Welcome once again, to the fascinating world of the Japanese language.
From the last issue, we have been introducing a series of useful phrases, categorised into different situations that you might often come across during everyday life in Japan, or even just when you are over there sightseeing.
In this issue, let’s take a look at some phrases you can use at izakaya style bars/restaurants in Japan. As you may know, Japanese people prefer eating little by little while they drink, and izakaya, typical Japanese style drinking establishments, feature many small dishes similar in style to Spanish tapas that go well with the beer, sake and shochu etc.
Irasshaimase. (いらっしゃいませ。) = Welcome.
“Irasshaimase” is a phrase you often hear in Japan, not only in izakaya but also when entering all kinds of shops. Please don’t get shocked if the shop staff say it in a loud and enthusiastic voice, this kind of greeting is rather normal in Japan.
Futari desu. (二人です。) = There are two of us.
In Japanese, it can get a little complicated when we count something. A specific noun is added after the number that varies depending on what kind of object is being counted. We learnt how to count from one to ten in the last issue, which went ichi, ni, san, shi/yon, go, roku, shichi/nana, hachi, ku/kyu, ju. When counting people you just add “nin” at the end of number, e.g. go nin (=five people), ju nin (=ten people) etc. The numbers one and two are exceptions and use hitori (=one person) and futari (=two people). Also, when counting four people you can only use “yonin” and never “shinin” which is incorrect. Seven people can be either “nananin” or “shichinin” though.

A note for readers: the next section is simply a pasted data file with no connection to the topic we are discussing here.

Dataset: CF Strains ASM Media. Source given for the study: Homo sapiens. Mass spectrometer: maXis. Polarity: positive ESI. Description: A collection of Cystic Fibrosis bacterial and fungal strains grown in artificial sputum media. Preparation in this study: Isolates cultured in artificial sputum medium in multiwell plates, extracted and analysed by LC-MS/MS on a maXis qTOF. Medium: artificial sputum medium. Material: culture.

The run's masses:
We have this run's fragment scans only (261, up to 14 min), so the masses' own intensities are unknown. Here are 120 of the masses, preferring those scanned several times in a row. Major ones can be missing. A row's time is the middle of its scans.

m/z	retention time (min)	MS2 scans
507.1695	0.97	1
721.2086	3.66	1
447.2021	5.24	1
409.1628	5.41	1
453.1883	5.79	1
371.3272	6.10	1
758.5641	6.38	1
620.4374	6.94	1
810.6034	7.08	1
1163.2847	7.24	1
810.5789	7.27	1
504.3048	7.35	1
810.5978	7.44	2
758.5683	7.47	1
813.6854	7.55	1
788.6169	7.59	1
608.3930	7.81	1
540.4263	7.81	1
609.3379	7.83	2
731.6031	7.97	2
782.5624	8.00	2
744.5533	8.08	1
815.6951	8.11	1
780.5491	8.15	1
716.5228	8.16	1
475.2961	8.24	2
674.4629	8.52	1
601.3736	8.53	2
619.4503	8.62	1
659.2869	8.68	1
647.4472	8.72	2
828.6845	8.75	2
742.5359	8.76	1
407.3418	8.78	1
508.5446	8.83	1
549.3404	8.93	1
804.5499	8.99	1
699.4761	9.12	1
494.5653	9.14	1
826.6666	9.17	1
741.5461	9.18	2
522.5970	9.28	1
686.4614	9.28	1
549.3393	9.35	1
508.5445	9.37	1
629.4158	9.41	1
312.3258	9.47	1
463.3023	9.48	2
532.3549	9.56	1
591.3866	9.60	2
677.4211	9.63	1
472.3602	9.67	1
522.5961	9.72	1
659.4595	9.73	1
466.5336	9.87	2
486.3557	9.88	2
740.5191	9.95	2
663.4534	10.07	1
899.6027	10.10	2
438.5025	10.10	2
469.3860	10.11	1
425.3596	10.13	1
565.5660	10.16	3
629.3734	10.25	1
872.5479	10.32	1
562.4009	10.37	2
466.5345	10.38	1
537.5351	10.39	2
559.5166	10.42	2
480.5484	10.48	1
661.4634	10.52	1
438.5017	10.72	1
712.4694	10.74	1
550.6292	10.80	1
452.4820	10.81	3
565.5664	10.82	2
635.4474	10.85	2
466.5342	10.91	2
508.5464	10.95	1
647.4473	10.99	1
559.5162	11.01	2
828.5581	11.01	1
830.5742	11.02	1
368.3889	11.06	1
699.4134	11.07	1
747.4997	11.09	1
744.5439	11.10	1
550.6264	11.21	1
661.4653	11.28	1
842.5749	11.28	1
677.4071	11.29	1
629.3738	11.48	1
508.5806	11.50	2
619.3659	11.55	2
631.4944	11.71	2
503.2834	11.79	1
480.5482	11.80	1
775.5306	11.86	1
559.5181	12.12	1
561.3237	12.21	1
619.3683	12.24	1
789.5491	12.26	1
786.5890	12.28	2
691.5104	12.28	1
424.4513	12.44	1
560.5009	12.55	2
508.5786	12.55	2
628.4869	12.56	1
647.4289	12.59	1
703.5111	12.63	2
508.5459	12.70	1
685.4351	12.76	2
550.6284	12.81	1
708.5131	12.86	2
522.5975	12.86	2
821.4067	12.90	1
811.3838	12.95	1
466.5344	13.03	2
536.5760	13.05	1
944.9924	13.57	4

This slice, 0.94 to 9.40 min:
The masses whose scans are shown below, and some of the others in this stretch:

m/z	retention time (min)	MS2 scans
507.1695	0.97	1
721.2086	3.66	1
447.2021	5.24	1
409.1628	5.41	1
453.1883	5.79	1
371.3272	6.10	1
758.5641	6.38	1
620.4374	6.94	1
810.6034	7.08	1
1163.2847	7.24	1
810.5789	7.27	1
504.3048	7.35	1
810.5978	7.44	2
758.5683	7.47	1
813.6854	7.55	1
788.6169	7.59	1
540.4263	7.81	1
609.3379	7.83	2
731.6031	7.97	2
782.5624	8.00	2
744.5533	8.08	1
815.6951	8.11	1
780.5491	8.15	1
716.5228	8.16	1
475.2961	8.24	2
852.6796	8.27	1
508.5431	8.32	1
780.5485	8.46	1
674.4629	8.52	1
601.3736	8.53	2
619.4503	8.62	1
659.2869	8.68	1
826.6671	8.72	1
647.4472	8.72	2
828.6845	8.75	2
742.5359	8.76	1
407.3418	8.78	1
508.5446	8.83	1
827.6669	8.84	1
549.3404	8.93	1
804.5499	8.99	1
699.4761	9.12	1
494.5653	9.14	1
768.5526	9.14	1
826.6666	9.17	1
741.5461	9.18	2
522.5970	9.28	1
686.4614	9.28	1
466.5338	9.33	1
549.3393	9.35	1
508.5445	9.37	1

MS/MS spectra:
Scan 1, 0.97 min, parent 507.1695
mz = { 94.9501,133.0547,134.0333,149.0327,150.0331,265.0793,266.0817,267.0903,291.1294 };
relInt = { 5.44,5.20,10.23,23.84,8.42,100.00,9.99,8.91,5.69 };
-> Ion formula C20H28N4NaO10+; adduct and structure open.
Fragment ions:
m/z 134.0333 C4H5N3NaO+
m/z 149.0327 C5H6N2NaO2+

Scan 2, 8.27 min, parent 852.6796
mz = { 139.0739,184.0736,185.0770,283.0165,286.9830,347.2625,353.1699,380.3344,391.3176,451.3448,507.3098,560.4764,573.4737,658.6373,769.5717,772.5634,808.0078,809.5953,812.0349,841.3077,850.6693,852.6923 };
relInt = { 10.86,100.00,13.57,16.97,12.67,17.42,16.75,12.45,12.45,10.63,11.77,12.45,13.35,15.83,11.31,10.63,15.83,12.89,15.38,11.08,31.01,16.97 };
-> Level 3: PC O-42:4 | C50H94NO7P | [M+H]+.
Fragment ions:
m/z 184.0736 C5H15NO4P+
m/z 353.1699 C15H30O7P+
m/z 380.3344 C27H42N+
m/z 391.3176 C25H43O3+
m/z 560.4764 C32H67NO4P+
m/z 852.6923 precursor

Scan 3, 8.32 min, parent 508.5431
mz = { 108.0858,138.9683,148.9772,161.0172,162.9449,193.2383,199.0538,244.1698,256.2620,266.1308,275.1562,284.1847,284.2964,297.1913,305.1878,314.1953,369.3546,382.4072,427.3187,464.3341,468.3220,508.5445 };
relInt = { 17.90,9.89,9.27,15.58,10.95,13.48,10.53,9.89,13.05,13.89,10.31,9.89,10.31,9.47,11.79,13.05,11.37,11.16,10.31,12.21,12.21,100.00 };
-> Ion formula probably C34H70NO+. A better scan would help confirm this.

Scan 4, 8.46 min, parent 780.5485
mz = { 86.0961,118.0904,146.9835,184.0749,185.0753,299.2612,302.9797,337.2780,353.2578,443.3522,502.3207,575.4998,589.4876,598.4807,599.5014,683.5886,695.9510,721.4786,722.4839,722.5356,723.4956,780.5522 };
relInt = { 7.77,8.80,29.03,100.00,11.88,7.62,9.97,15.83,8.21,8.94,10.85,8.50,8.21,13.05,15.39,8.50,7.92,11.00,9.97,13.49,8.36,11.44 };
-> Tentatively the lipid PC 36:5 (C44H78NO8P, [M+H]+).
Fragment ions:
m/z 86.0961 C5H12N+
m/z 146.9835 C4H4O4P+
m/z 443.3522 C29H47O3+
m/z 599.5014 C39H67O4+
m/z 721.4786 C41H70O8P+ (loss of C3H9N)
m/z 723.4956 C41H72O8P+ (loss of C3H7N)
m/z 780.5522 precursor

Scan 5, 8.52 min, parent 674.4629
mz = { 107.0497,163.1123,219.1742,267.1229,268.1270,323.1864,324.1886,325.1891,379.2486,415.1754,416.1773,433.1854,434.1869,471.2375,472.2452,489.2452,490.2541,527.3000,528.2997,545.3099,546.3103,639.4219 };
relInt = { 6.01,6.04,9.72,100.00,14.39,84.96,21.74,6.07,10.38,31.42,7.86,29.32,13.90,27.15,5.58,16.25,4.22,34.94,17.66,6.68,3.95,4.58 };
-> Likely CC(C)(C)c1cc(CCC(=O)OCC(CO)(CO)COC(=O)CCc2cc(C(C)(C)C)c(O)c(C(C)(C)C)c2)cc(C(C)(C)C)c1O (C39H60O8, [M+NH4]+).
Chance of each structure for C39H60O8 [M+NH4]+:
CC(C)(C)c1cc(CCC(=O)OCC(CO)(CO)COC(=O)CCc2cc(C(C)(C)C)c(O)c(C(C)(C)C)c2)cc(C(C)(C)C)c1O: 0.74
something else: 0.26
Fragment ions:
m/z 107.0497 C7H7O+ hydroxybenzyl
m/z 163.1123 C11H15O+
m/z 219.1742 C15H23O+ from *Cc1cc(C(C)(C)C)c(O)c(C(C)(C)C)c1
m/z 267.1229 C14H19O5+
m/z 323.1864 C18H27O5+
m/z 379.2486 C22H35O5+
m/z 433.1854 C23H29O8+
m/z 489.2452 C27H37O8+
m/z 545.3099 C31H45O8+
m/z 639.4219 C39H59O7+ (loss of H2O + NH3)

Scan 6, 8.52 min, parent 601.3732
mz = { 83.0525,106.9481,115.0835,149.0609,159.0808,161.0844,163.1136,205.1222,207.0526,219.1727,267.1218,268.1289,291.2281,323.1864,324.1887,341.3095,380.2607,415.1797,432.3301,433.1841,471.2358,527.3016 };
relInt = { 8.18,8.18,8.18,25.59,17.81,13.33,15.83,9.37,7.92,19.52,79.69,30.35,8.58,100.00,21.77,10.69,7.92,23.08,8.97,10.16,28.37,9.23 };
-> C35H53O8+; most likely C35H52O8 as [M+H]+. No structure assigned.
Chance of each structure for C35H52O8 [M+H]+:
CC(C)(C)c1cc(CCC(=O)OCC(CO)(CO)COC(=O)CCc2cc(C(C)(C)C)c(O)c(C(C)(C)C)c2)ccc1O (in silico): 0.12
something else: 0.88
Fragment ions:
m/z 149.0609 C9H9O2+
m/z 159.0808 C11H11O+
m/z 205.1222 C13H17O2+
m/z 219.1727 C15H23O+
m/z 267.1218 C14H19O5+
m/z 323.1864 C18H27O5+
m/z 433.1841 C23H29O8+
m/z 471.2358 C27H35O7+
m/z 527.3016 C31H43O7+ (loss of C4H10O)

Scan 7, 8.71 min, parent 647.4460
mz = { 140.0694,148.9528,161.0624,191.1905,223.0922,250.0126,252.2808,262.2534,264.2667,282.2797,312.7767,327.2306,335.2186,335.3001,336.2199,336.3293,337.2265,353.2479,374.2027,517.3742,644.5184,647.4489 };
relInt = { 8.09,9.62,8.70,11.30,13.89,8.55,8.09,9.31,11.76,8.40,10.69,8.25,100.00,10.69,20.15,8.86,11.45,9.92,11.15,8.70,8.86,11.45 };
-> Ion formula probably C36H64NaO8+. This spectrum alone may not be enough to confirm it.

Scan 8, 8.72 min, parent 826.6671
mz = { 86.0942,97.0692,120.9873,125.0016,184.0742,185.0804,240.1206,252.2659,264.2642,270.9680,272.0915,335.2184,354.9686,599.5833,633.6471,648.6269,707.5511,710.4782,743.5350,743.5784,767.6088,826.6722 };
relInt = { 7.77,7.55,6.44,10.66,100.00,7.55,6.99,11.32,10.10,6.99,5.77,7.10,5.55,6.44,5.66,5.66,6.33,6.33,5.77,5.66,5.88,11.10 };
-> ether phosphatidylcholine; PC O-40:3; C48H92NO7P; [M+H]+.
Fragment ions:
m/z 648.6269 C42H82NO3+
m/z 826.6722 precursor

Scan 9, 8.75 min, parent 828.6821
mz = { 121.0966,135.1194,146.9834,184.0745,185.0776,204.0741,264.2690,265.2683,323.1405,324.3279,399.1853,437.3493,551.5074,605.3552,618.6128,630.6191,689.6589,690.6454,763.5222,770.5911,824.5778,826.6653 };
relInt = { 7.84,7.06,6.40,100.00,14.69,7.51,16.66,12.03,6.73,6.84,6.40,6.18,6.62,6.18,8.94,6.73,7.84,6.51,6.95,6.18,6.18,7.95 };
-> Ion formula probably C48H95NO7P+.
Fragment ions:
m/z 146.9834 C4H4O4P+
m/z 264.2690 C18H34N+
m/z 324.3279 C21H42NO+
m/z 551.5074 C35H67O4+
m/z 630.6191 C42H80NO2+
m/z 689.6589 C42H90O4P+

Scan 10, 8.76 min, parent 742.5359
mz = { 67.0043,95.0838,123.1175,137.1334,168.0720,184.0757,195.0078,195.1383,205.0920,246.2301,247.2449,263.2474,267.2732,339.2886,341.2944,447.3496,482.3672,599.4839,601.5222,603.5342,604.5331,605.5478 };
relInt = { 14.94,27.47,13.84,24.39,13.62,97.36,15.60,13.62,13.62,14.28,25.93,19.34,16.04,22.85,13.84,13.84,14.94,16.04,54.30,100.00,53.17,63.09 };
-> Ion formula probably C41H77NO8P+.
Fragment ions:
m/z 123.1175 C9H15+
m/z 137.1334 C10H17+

Toriaezu biiru. (とりあえずビール。) = Let’s start with a beer.
It is somewhat of a tradition to make the first drink of the evening a beer when drinking at an izakaya.
Kanpai. (乾杯。) = Cheers.
xxx kudasai. (xxxください。) = xxx please.
You can just add kudasai at the end of the item you wish to order in exactly the same way as you would with “please” in English.
E.g.) Menyuu kudasai = Menu please. / Ohiya kudasai = Water please.
Japanese people always say “itadakimasu” before they start to eat as a custom deriving from Shintoism. The literal meaning of the word is “I humbly receive” and the intention is to thank the person responsible for making the food or the deities that granted it.
Gochisousama deshita. (ごちそうさまでした。)
This is a standard formality people use when they have finished eating. Again it expresses gratefulness.
Oaiso. (おあいそ。) = Bill please.
Oaiso is a slightly archaic slang phrase for “bill please”, which is not suitable for sophisticated restaurants but does match perfectly with the informal ambiance of an izakaya.
We are offering the chance to win 5 badges with either of the below phrases in Japanese:
To enter, please send your name, address and the phrase you would like to recieve, to firstname.lastname@example.org with the subject as “Badge”. Competition closes on 10th of March 2017.